The current global governance system is in flux as the centrality of global institutions is weakened and the nation states are re-asserting their powers. At the same time the in-between layer of global governance (between global institutions and nation states), namely regional integration arrangements, is undergoing massive changes: apart from the formation of mega-regional blocks and the sheer rise in numbers resulting in “disorganization” (sometimes together with bilateral FTAs referred to as the “spaghetti bowl” of alliances), the regional integration projects along the South-South axis are becoming the focal point of “alternative economic integration” vis-à-vis the well-advanced integration system in the developed world. It is this intermediate layer of regionalism that may become a more prominent factor in the economic and political contradictions of the future world economy and the overall instability of the changing global governance system. There is hence a need to devise arrangements that may render greater stability in the global governance framework via coordination among regional institutions and integration arrangements.
At this stage the trade policies of most developed economies as well as the majority of BRICS developing economies have been delegated to the regional level – in the case of advanced economies the trade policy of most Western European economies has been delegated to the EU, while in the case of the BRICS three out of five members in the grouping are now forging their trade alliances with the outside world on the basis of their key regional trade arrangements – Eurasian Economic Union in the case of Russia, Mercosur in the case of Brazil and SACU in the case of South Africa.
But while the momentum of regional integration is still strong, it tends to outpace the process of coordination among the regional integration arrangements as well as their key institutions, such as regional development banks and regional financing arrangements (RFAs). With respect to the latter, coordination attempts have been undertaken only in the past 1-1.5 years via high-level discussions and seminars, while in the case of regional development banks the lack of coordination and joint efforts is increasingly evident against the backdrop of the widening scale and number of regional integration projects in Eurasia and other continents.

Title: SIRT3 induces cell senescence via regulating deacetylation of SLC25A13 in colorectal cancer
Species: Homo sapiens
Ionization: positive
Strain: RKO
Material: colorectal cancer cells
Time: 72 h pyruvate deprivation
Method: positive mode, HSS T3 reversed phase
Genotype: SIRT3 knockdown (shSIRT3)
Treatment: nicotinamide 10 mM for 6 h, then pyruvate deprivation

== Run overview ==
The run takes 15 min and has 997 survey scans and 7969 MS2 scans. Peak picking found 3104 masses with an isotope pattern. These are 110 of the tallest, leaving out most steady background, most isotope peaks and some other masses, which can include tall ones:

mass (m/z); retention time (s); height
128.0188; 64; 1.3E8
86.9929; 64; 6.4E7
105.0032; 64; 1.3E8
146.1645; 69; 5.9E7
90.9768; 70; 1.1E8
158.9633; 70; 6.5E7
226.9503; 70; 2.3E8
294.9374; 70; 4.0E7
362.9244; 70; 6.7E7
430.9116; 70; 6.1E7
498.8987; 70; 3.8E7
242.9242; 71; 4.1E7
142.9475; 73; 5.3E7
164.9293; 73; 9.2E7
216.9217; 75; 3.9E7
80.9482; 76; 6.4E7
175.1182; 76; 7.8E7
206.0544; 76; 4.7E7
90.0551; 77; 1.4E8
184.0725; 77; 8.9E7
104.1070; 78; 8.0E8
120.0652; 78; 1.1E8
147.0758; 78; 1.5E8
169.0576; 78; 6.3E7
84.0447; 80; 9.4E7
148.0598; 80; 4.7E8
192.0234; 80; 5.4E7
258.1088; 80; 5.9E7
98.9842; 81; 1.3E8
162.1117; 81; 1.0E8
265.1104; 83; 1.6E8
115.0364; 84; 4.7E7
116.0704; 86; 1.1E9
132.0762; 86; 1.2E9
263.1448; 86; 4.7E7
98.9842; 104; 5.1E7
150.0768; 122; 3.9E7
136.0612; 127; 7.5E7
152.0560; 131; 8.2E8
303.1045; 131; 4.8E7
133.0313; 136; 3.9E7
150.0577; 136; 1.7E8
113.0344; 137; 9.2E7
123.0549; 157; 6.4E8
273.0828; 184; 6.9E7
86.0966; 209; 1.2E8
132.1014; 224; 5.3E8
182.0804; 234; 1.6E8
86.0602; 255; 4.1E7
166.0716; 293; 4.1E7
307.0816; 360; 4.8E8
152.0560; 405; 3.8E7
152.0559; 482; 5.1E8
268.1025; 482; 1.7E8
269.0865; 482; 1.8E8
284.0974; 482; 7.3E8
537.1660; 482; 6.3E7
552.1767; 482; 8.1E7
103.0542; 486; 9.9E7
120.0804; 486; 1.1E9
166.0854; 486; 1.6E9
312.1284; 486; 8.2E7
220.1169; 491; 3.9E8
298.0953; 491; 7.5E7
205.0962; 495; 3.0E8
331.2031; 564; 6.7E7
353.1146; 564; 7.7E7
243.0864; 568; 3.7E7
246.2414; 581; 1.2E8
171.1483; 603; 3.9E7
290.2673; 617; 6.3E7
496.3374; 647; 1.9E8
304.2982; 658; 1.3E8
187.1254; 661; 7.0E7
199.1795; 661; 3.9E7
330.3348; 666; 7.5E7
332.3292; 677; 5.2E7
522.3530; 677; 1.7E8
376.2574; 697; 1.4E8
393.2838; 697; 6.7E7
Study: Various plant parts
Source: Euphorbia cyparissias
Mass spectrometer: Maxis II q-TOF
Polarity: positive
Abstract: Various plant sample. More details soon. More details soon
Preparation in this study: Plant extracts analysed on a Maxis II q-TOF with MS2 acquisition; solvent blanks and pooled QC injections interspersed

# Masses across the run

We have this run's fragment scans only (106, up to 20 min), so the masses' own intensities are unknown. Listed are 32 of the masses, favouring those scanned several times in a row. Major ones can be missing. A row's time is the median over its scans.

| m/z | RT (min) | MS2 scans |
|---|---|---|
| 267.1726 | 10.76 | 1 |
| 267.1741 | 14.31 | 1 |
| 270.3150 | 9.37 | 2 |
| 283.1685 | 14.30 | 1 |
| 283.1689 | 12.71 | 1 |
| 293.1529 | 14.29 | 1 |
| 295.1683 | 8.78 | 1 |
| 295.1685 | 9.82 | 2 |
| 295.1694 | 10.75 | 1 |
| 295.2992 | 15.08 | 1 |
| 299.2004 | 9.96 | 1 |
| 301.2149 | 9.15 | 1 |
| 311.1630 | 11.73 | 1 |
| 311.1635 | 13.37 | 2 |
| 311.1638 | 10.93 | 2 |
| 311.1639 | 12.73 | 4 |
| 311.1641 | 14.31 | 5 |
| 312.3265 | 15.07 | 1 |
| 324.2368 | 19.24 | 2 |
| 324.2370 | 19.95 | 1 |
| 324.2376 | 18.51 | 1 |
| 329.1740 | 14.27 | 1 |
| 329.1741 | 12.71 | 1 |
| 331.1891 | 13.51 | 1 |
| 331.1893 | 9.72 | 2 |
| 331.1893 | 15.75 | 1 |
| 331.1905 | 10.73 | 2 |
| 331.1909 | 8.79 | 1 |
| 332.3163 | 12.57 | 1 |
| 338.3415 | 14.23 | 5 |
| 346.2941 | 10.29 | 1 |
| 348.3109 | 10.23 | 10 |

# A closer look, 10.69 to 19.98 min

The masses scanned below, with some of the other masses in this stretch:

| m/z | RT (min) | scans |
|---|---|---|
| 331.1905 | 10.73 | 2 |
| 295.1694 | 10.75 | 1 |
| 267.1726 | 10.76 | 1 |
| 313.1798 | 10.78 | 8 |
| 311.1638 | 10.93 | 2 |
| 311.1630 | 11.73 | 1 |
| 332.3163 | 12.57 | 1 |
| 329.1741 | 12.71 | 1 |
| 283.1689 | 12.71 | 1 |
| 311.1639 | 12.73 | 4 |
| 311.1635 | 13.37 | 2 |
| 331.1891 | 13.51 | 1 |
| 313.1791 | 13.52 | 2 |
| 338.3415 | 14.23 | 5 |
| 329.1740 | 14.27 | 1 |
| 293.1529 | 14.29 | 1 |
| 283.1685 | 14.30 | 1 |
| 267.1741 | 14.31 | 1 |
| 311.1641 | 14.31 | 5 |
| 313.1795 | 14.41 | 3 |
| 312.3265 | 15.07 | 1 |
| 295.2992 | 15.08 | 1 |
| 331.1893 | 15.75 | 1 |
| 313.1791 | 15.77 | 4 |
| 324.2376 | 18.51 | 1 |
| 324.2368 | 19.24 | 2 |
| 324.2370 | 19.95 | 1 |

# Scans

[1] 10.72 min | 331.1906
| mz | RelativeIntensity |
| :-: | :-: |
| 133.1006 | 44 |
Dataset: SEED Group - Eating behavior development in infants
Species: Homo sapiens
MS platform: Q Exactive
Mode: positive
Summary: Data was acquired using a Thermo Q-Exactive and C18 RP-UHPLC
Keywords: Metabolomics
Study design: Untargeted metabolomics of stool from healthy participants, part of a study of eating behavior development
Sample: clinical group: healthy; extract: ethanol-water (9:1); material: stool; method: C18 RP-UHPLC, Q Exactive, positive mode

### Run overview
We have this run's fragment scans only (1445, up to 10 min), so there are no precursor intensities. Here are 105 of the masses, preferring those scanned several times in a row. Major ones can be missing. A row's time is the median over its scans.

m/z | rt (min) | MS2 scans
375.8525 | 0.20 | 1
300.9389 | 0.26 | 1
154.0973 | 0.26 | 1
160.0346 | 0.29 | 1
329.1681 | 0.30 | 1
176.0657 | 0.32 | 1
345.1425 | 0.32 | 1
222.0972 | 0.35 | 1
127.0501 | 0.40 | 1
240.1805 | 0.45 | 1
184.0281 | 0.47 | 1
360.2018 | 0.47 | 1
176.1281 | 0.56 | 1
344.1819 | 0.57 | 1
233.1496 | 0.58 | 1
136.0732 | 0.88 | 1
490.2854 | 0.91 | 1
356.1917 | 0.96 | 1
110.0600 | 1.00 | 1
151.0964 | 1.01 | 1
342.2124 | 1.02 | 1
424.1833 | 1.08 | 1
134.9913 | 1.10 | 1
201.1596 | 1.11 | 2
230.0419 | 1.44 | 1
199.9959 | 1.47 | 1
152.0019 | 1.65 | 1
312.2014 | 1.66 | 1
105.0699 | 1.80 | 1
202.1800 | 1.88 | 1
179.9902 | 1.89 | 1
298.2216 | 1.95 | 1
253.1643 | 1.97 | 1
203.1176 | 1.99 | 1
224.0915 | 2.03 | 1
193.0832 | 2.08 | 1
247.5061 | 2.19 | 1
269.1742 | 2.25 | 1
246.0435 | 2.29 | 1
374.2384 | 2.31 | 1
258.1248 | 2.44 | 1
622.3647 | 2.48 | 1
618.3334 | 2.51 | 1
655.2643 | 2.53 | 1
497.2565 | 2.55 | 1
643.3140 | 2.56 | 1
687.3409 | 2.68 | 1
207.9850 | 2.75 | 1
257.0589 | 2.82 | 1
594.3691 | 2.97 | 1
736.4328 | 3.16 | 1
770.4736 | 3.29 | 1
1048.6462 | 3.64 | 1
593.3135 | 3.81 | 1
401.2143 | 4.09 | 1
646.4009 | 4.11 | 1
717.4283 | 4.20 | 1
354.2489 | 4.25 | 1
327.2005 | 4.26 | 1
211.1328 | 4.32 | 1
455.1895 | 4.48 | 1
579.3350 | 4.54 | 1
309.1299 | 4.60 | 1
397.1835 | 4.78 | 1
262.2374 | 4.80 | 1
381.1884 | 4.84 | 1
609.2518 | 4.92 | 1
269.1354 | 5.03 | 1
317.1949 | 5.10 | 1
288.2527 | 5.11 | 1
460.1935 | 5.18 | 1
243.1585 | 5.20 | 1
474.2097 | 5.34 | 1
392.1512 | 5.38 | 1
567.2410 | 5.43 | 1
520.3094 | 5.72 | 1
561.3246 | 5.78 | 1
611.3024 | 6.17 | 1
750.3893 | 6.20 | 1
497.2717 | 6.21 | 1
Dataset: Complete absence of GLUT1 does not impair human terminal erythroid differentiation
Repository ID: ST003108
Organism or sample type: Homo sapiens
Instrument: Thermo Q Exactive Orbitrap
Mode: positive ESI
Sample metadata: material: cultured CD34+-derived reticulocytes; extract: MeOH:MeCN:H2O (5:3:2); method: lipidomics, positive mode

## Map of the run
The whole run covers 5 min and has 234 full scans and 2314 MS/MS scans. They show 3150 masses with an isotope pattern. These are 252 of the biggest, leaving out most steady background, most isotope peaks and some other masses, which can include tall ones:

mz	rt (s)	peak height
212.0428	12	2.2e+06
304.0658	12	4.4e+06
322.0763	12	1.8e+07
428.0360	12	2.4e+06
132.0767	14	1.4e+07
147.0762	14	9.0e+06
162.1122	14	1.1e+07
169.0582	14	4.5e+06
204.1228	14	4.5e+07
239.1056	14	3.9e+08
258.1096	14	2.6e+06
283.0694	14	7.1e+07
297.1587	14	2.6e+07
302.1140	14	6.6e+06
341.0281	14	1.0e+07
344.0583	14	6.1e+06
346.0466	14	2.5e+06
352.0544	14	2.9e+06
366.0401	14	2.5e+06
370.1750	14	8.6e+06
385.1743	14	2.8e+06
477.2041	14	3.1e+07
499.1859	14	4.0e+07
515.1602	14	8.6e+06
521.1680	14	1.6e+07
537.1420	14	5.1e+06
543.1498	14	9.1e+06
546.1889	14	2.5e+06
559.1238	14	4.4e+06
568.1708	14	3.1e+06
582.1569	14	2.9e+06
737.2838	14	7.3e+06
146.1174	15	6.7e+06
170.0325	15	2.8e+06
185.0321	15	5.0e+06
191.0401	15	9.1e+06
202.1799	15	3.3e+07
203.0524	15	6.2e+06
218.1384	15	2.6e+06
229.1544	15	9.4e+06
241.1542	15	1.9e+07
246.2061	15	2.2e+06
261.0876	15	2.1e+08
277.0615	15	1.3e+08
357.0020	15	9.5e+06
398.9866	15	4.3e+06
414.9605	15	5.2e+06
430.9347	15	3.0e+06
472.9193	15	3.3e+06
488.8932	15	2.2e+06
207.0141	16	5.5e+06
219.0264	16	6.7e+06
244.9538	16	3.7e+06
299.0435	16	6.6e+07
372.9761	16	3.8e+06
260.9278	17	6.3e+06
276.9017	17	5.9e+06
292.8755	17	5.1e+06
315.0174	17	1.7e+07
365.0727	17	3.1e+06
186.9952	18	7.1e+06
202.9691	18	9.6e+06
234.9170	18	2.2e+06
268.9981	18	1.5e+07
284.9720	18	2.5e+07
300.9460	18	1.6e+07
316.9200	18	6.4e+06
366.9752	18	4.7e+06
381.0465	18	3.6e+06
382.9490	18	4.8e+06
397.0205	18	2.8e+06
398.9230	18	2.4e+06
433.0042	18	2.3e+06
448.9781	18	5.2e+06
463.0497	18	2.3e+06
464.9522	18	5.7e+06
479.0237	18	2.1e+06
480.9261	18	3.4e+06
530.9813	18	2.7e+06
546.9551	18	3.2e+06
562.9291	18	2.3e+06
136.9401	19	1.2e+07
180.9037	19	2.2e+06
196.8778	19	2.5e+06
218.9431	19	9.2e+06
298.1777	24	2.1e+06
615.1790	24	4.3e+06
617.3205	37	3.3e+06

Whether in Eurasian space or in other parts of the world the unbridled and uncoordinated propagation of regional projects is starting to enter into the phase of contradiction, duplication and inefficiency. Cases in point include the lack of connectivity between the Eurasian Economic Union and the EU in Eurasia, between Mercosur and NAFTA in Western Hemisphere, as well as the overlapping or contradictory vectors of integration between the prospective projects of China’s Regional Comprehensive Economic Partnership (RCEP) and the Trans-Pacific Partnership (TPP) in the Pacific. A more coordinated approach to regionalism in global governance is increasingly warranted and what is lacking in particular is the “institutional connectivity” among the respective regional development institutions and integration arrangements.
If there is an attempt to imbue regionalism with a more coordinated approach towards institutions and financing arrangements, it is likely to play out in Eurasia, which is witnessing the launching of some of the most ambitious and large-scale integration efforts, such as the Belt and Road Initiative (BRI). With a whole plethora of development institutions created by China to support this integration effort – Asian Infrastructure Investment Bank (AIIB), The Silk Road Fund to be supported by China Development Bank and the New Development Bank (NDB), as well as regional development institutions in Europe and Asia - there is tremendous scope to reap the benefits of a coordinated approach from the Eurasian development banks to pursuing the BRI goals of connectivity and infrastructure development.
In fact, there may be a case for a multilateral consortium of regional development banks and China’s development institutions – what may be referred to as the Silk road development consortium – that would seek to exploit the synergies in the cooperation of the existing Eurasian institutions along the Silk road route ranging from the European Investment Bank in the West to China Development Bank and the China-ASEAN Investment Cooperation Fund (CAF) in the East. The benefits could include possibilities for co-financing projects in the respective parts of Eurasia, the possibility to share expertise in infrastructure development, greater ability to develop longer term strategies on common project pipelines, as well as enhanced possibility complement rather than contradict or duplicate each other’s efforts in the Eurasian space.